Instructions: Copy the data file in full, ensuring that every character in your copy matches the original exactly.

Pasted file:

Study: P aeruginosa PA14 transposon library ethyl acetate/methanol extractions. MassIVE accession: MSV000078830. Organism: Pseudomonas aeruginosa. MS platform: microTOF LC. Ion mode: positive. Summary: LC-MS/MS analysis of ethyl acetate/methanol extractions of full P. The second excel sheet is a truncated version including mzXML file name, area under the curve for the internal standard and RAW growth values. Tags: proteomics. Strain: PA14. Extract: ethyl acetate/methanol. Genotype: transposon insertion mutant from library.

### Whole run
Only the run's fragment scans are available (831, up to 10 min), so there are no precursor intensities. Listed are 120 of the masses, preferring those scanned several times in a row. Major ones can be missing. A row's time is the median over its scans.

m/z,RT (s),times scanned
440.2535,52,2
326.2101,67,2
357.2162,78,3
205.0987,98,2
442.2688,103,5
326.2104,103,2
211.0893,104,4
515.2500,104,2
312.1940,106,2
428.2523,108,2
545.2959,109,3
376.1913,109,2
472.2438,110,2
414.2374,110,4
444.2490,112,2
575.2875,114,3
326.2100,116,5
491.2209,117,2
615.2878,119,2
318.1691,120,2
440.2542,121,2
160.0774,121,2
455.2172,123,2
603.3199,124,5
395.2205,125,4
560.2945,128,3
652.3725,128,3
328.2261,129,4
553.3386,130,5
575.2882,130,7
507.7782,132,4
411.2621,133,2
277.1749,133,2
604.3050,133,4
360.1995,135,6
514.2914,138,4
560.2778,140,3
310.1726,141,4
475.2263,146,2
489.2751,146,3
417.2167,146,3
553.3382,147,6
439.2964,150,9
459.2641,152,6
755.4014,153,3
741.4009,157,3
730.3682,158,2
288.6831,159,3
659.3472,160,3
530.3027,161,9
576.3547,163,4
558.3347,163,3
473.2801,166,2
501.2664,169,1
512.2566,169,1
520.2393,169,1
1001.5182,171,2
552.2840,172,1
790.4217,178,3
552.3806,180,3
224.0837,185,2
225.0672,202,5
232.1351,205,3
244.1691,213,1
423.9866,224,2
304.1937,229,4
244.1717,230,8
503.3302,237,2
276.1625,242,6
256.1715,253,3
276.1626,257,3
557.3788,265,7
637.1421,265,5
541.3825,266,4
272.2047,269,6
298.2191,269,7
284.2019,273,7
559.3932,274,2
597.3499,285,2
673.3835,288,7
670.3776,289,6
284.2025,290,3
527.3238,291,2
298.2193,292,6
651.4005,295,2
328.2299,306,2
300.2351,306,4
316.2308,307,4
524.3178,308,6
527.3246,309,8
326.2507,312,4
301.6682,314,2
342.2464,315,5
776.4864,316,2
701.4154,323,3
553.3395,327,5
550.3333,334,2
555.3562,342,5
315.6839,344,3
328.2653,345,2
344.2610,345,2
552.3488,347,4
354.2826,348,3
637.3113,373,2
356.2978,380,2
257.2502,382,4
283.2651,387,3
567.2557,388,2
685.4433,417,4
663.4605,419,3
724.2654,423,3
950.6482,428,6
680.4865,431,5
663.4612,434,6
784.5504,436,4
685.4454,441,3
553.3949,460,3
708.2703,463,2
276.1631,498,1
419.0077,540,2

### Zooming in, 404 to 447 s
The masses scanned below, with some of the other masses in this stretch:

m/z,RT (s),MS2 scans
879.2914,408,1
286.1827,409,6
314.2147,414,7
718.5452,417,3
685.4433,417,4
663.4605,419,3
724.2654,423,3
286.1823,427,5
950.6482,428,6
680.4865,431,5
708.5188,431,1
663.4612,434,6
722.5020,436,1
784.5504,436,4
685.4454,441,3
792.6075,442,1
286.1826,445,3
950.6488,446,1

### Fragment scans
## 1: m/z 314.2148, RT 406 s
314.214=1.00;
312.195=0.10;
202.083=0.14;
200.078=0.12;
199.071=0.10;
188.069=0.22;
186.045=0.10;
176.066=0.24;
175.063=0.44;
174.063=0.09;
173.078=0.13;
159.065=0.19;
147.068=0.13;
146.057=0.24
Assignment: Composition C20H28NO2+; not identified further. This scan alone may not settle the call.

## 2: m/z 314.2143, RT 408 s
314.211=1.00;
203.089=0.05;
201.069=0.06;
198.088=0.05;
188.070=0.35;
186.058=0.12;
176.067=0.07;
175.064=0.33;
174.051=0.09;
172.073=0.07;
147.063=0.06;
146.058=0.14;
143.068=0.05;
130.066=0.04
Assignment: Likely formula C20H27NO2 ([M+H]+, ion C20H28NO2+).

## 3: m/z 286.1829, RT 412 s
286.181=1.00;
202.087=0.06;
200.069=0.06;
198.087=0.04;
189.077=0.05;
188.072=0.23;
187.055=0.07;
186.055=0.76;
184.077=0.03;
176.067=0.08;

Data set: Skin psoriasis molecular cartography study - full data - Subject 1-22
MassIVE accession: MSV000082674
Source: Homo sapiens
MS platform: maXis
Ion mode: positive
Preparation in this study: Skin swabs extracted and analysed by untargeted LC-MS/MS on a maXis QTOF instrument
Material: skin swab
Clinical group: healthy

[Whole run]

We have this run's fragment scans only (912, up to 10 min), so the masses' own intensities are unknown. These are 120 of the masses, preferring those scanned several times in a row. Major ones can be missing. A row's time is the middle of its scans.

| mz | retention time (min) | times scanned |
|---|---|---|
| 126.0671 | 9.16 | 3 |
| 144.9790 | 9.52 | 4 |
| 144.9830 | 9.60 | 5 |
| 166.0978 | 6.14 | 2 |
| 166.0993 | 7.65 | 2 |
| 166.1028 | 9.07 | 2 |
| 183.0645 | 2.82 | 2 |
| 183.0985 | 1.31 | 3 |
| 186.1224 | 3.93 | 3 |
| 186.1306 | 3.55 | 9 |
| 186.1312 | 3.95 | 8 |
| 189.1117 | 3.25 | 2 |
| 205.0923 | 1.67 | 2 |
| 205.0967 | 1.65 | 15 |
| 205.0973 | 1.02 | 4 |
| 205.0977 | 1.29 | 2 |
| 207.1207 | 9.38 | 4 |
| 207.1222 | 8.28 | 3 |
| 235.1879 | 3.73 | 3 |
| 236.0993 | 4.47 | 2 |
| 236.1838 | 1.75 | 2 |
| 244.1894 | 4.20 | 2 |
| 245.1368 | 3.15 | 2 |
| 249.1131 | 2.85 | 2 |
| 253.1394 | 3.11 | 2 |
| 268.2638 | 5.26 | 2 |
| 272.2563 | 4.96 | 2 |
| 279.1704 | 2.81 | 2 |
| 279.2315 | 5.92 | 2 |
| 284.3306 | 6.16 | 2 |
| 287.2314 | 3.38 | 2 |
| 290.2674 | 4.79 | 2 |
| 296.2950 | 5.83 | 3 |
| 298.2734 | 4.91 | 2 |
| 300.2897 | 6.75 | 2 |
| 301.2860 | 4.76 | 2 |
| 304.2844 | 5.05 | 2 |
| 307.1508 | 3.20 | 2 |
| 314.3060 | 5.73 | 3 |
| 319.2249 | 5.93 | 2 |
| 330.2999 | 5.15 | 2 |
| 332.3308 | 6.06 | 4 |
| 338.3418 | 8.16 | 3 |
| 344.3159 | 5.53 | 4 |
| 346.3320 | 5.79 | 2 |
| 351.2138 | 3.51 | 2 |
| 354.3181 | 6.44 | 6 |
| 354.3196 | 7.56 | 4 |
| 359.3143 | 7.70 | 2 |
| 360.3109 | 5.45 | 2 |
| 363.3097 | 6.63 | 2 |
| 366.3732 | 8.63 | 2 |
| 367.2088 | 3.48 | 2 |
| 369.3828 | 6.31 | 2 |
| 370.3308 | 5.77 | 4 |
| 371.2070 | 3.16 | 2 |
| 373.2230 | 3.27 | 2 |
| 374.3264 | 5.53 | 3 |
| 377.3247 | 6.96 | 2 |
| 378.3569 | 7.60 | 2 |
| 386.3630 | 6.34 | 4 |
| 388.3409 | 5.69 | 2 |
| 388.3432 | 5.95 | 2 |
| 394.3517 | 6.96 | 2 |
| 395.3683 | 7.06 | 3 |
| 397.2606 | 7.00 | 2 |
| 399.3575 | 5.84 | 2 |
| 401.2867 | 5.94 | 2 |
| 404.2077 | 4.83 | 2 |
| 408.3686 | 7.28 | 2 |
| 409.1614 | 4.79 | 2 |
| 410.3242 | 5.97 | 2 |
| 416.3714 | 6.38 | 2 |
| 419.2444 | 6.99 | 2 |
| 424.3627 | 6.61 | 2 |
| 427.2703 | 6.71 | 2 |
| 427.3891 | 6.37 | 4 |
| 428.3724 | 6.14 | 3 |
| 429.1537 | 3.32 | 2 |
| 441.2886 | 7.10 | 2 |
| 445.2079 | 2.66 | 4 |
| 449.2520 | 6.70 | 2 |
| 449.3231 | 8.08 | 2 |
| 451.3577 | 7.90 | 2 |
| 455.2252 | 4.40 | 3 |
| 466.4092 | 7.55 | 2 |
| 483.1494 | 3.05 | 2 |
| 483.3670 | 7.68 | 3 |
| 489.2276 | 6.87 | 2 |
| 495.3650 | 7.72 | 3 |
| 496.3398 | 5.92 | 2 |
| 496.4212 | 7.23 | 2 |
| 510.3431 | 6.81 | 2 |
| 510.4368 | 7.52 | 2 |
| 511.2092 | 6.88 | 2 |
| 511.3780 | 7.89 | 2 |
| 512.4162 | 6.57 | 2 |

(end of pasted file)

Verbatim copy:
Study: P aeruginosa PA14 transposon library ethyl acetate/methanol extractions. MassIVE accession: MSV000078830. Organism: Pseudomonas aeruginosa. MS platform: microTOF LC. Ion mode: positive. Summary: LC-MS/MS analysis of ethyl acetate/methanol extractions of full P. The second excel sheet is a truncated version including mzXML file name, area under the curve for the internal standard and RAW growth values. Tags: proteomics. Strain: PA14. Extract: ethyl acetate/methanol. Genotype: transposon insertion mutant from library.

### Whole run
Only the run's fragment scans are available (831, up to 10 min), so there are no precursor intensities. Listed are 120 of the masses, preferring those scanned several times in a row. Major ones can be missing. A row's time is the median over its scans.

m/z,RT (s),times scanned
440.2535,52,2
326.2101,67,2
357.2162,78,3
205.0987,98,2
442.2688,103,5
326.2104,103,2
211.0893,104,4
515.2500,104,2
312.1940,106,2
428.2523,108,2
545.2959,109,3
376.1913,109,2
472.2438,110,2
414.2374,110,4
444.2490,112,2
575.2875,114,3
326.2100,116,5
491.2209,117,2
615.2878,119,2
318.1691,120,2
440.2542,121,2
160.0774,121,2
455.2172,123,2
603.3199,124,5
395.2205,125,4
560.2945,128,3
652.3725,128,3
328.2261,129,4
553.3386,130,5
575.2882,130,7
507.7782,132,4
411.2621,133,2
277.1749,133,2
604.3050,133,4
360.1995,135,6
514.2914,138,4
560.2778,140,3
310.1726,141,4
475.2263,146,2
489.2751,146,3
417.2167,146,3
553.3382,147,6
439.2964,150,9
459.2641,152,6
755.4014,153,3
741.4009,157,3
730.3682,158,2
288.6831,159,3
659.3472,160,3
530.3027,161,9
576.3547,163,4
558.3347,163,3
473.2801,166,2
501.2664,169,1
512.2566,169,1
520.2393,169,1
1001.5182,171,2
552.2840,172,1
790.4217,178,3
552.3806,180,3
224.0837,185,2
225.0672,202,5
232.1351,205,3
244.1691,213,1
423.9866,224,2
304.1937,229,4
244.1717,230,8
503.3302,237,2
276.1625,242,6
256.1715,253,3
276.1626,257,3
557.3788,265,7
637.1421,265,5
541.3825,266,4
272.2047,269,6
298.2191,269,7
284.2019,273,7
559.3932,274,2
597.3499,285,2
673.3835,288,7
670.3776,289,6
284.2025,290,3
527.3238,291,2
298.2193,292,6
651.4005,295,2
328.2299,306,2
300.2351,306,4
316.2308,307,4
524.3178,308,6
527.3246,309,8
326.2507,312,4
301.6682,314,2
342.2464,315,5
776.4864,316,2
701.4154,323,3
553.3395,327,5
550.3333,334,2
555.3562,342,5
315.6839,344,3
328.2653,345,2
344.2610,345,2
552.3488,347,4
354.2826,348,3
637.3113,373,2
356.2978,380,2
257.2502,382,4
283.2651,387,3
567.2557,388,2
685.4433,417,4
663.4605,419,3
724.2654,423,3
950.6482,428,6
680.4865,431,5
663.4612,434,6
784.5504,436,4
685.4454,441,3
553.3949,460,3
708.2703,463,2
276.1631,498,1
419.0077,540,2

### Zooming in, 404 to 447 s
The masses scanned below, with some of the other masses in this stretch:

m/z,RT (s),MS2 scans
879.2914,408,1
286.1827,409,6
314.2147,414,7
718.5452,417,3
685.4433,417,4
663.4605,419,3
724.2654,423,3
286.1823,427,5
950.6482,428,6
680.4865,431,5
708.5188,431,1
663.4612,434,6
722.5020,436,1
784.5504,436,4
685.4454,441,3
792.6075,442,1
286.1826,445,3
950.6488,446,1

### Fragment scans
## 1: m/z 314.2148, RT 406 s
314.214=1.00;
312.195=0.10;
202.083=0.14;
200.078=0.12;
199.071=0.10;
188.069=0.22;
186.045=0.10;
176.066=0.24;
175.063=0.44;
174.063=0.09;
173.078=0.13;
159.065=0.19;
147.068=0.13;
146.057=0.24
Assignment: Composition C20H28NO2+; not identified further. This scan alone may not settle the call.

## 2: m/z 314.2143, RT 408 s
314.211=1.00;
203.089=0.05;
201.069=0.06;
198.088=0.05;
188.070=0.35;
186.058=0.12;
176.067=0.07;
175.064=0.33;
174.051=0.09;
172.073=0.07;
147.063=0.06;
146.058=0.14;
143.068=0.05;
130.066=0.04
Assignment: Likely formula C20H27NO2 ([M+H]+, ion C20H28NO2+).

## 3: m/z 286.1829, RT 412 s
286.181=1.00;
202.087=0.06;
200.069=0.06;
198.087=0.04;
189.077=0.05;
188.072=0.23;
187.055=0.07;
186.055=0.76;
184.077=0.03;
176.067=0.08;

Data set: Skin psoriasis molecular cartography study - full data - Subject 1-22
MassIVE accession: MSV000082674
Source: Homo sapiens
MS platform: maXis
Ion mode: positive
Preparation in this study: Skin swabs extracted and analysed by untargeted LC-MS/MS on a maXis QTOF instrument
Material: skin swab
Clinical group: healthy

[Whole run]

We have this run's fragment scans only (912, up to 10 min), so the masses' own intensities are unknown. These are 120 of the masses, preferring those scanned several times in a row. Major ones can be missing. A row's time is the middle of its scans.

| mz | retention time (min) | times scanned |
|---|---|---|
| 126.0671 | 9.16 | 3 |
| 144.9790 | 9.52 | 4 |
| 144.9830 | 9.60 | 5 |
| 166.0978 | 6.14 | 2 |
| 166.0993 | 7.65 | 2 |
| 166.1028 | 9.07 | 2 |
| 183.0645 | 2.82 | 2 |
| 183.0985 | 1.31 | 3 |
| 186.1224 | 3.93 | 3 |
| 186.1306 | 3.55 | 9 |
| 186.1312 | 3.95 | 8 |
| 189.1117 | 3.25 | 2 |
| 205.0923 | 1.67 | 2 |
| 205.0967 | 1.65 | 15 |
| 205.0973 | 1.02 | 4 |
| 205.0977 | 1.29 | 2 |
| 207.1207 | 9.38 | 4 |
| 207.1222 | 8.28 | 3 |
| 235.1879 | 3.73 | 3 |
| 236.0993 | 4.47 | 2 |
| 236.1838 | 1.75 | 2 |
| 244.1894 | 4.20 | 2 |
| 245.1368 | 3.15 | 2 |
| 249.1131 | 2.85 | 2 |
| 253.1394 | 3.11 | 2 |
| 268.2638 | 5.26 | 2 |
| 272.2563 | 4.96 | 2 |
| 279.1704 | 2.81 | 2 |
| 279.2315 | 5.92 | 2 |
| 284.3306 | 6.16 | 2 |
| 287.2314 | 3.38 | 2 |
| 290.2674 | 4.79 | 2 |
| 296.2950 | 5.83 | 3 |
| 298.2734 | 4.91 | 2 |
| 300.2897 | 6.75 | 2 |
| 301.2860 | 4.76 | 2 |
| 304.2844 | 5.05 | 2 |
| 307.1508 | 3.20 | 2 |
| 314.3060 | 5.73 | 3 |
| 319.2249 | 5.93 | 2 |
| 330.2999 | 5.15 | 2 |
| 332.3308 | 6.06 | 4 |
| 338.3418 | 8.16 | 3 |
| 344.3159 | 5.53 | 4 |
| 346.3320 | 5.79 | 2 |
| 351.2138 | 3.51 | 2 |
| 354.3181 | 6.44 | 6 |
| 354.3196 | 7.56 | 4 |
| 359.3143 | 7.70 | 2 |
| 360.3109 | 5.45 | 2 |
| 363.3097 | 6.63 | 2 |
| 366.3732 | 8.63 | 2 |
| 367.2088 | 3.48 | 2 |
| 369.3828 | 6.31 | 2 |
| 370.3308 | 5.77 | 4 |
| 371.2070 | 3.16 | 2 |
| 373.2230 | 3.27 | 2 |
| 374.3264 | 5.53 | 3 |
| 377.3247 | 6.96 | 2 |
| 378.3569 | 7.60 | 2 |
| 386.3630 | 6.34 | 4 |
| 388.3409 | 5.69 | 2 |
| 388.3432 | 5.95 | 2 |
| 394.3517 | 6.96 | 2 |
| 395.3683 | 7.06 | 3 |
| 397.2606 | 7.00 | 2 |
| 399.3575 | 5.84 | 2 |
| 401.2867 | 5.94 | 2 |
| 404.2077 | 4.83 | 2 |
| 408.3686 | 7.28 | 2 |
| 409.1614 | 4.79 | 2 |
| 410.3242 | 5.97 | 2 |
| 416.3714 | 6.38 | 2 |
| 419.2444 | 6.99 | 2 |
| 424.3627 | 6.61 | 2 |
| 427.2703 | 6.71 | 2 |
| 427.3891 | 6.37 | 4 |
| 428.3724 | 6.14 | 3 |
| 429.1537 | 3.32 | 2 |
| 441.2886 | 7.10 | 2 |
| 445.2079 | 2.66 | 4 |
| 449.2520 | 6.70 | 2 |
| 449.3231 | 8.08 | 2 |
| 451.3577 | 7.90 | 2 |
| 455.2252 | 4.40 | 3 |
| 466.4092 | 7.55 | 2 |
| 483.1494 | 3.05 | 2 |
| 483.3670 | 7.68 | 3 |
| 489.2276 | 6.87 | 2 |
| 495.3650 | 7.72 | 3 |
| 496.3398 | 5.92 | 2 |
| 496.4212 | 7.23 | 2 |
| 510.3431 | 6.81 | 2 |
| 510.4368 | 7.52 | 2 |
| 511.2092 | 6.88 | 2 |
| 511.3780 | 7.89 | 2 |
| 512.4162 | 6.57 | 2 |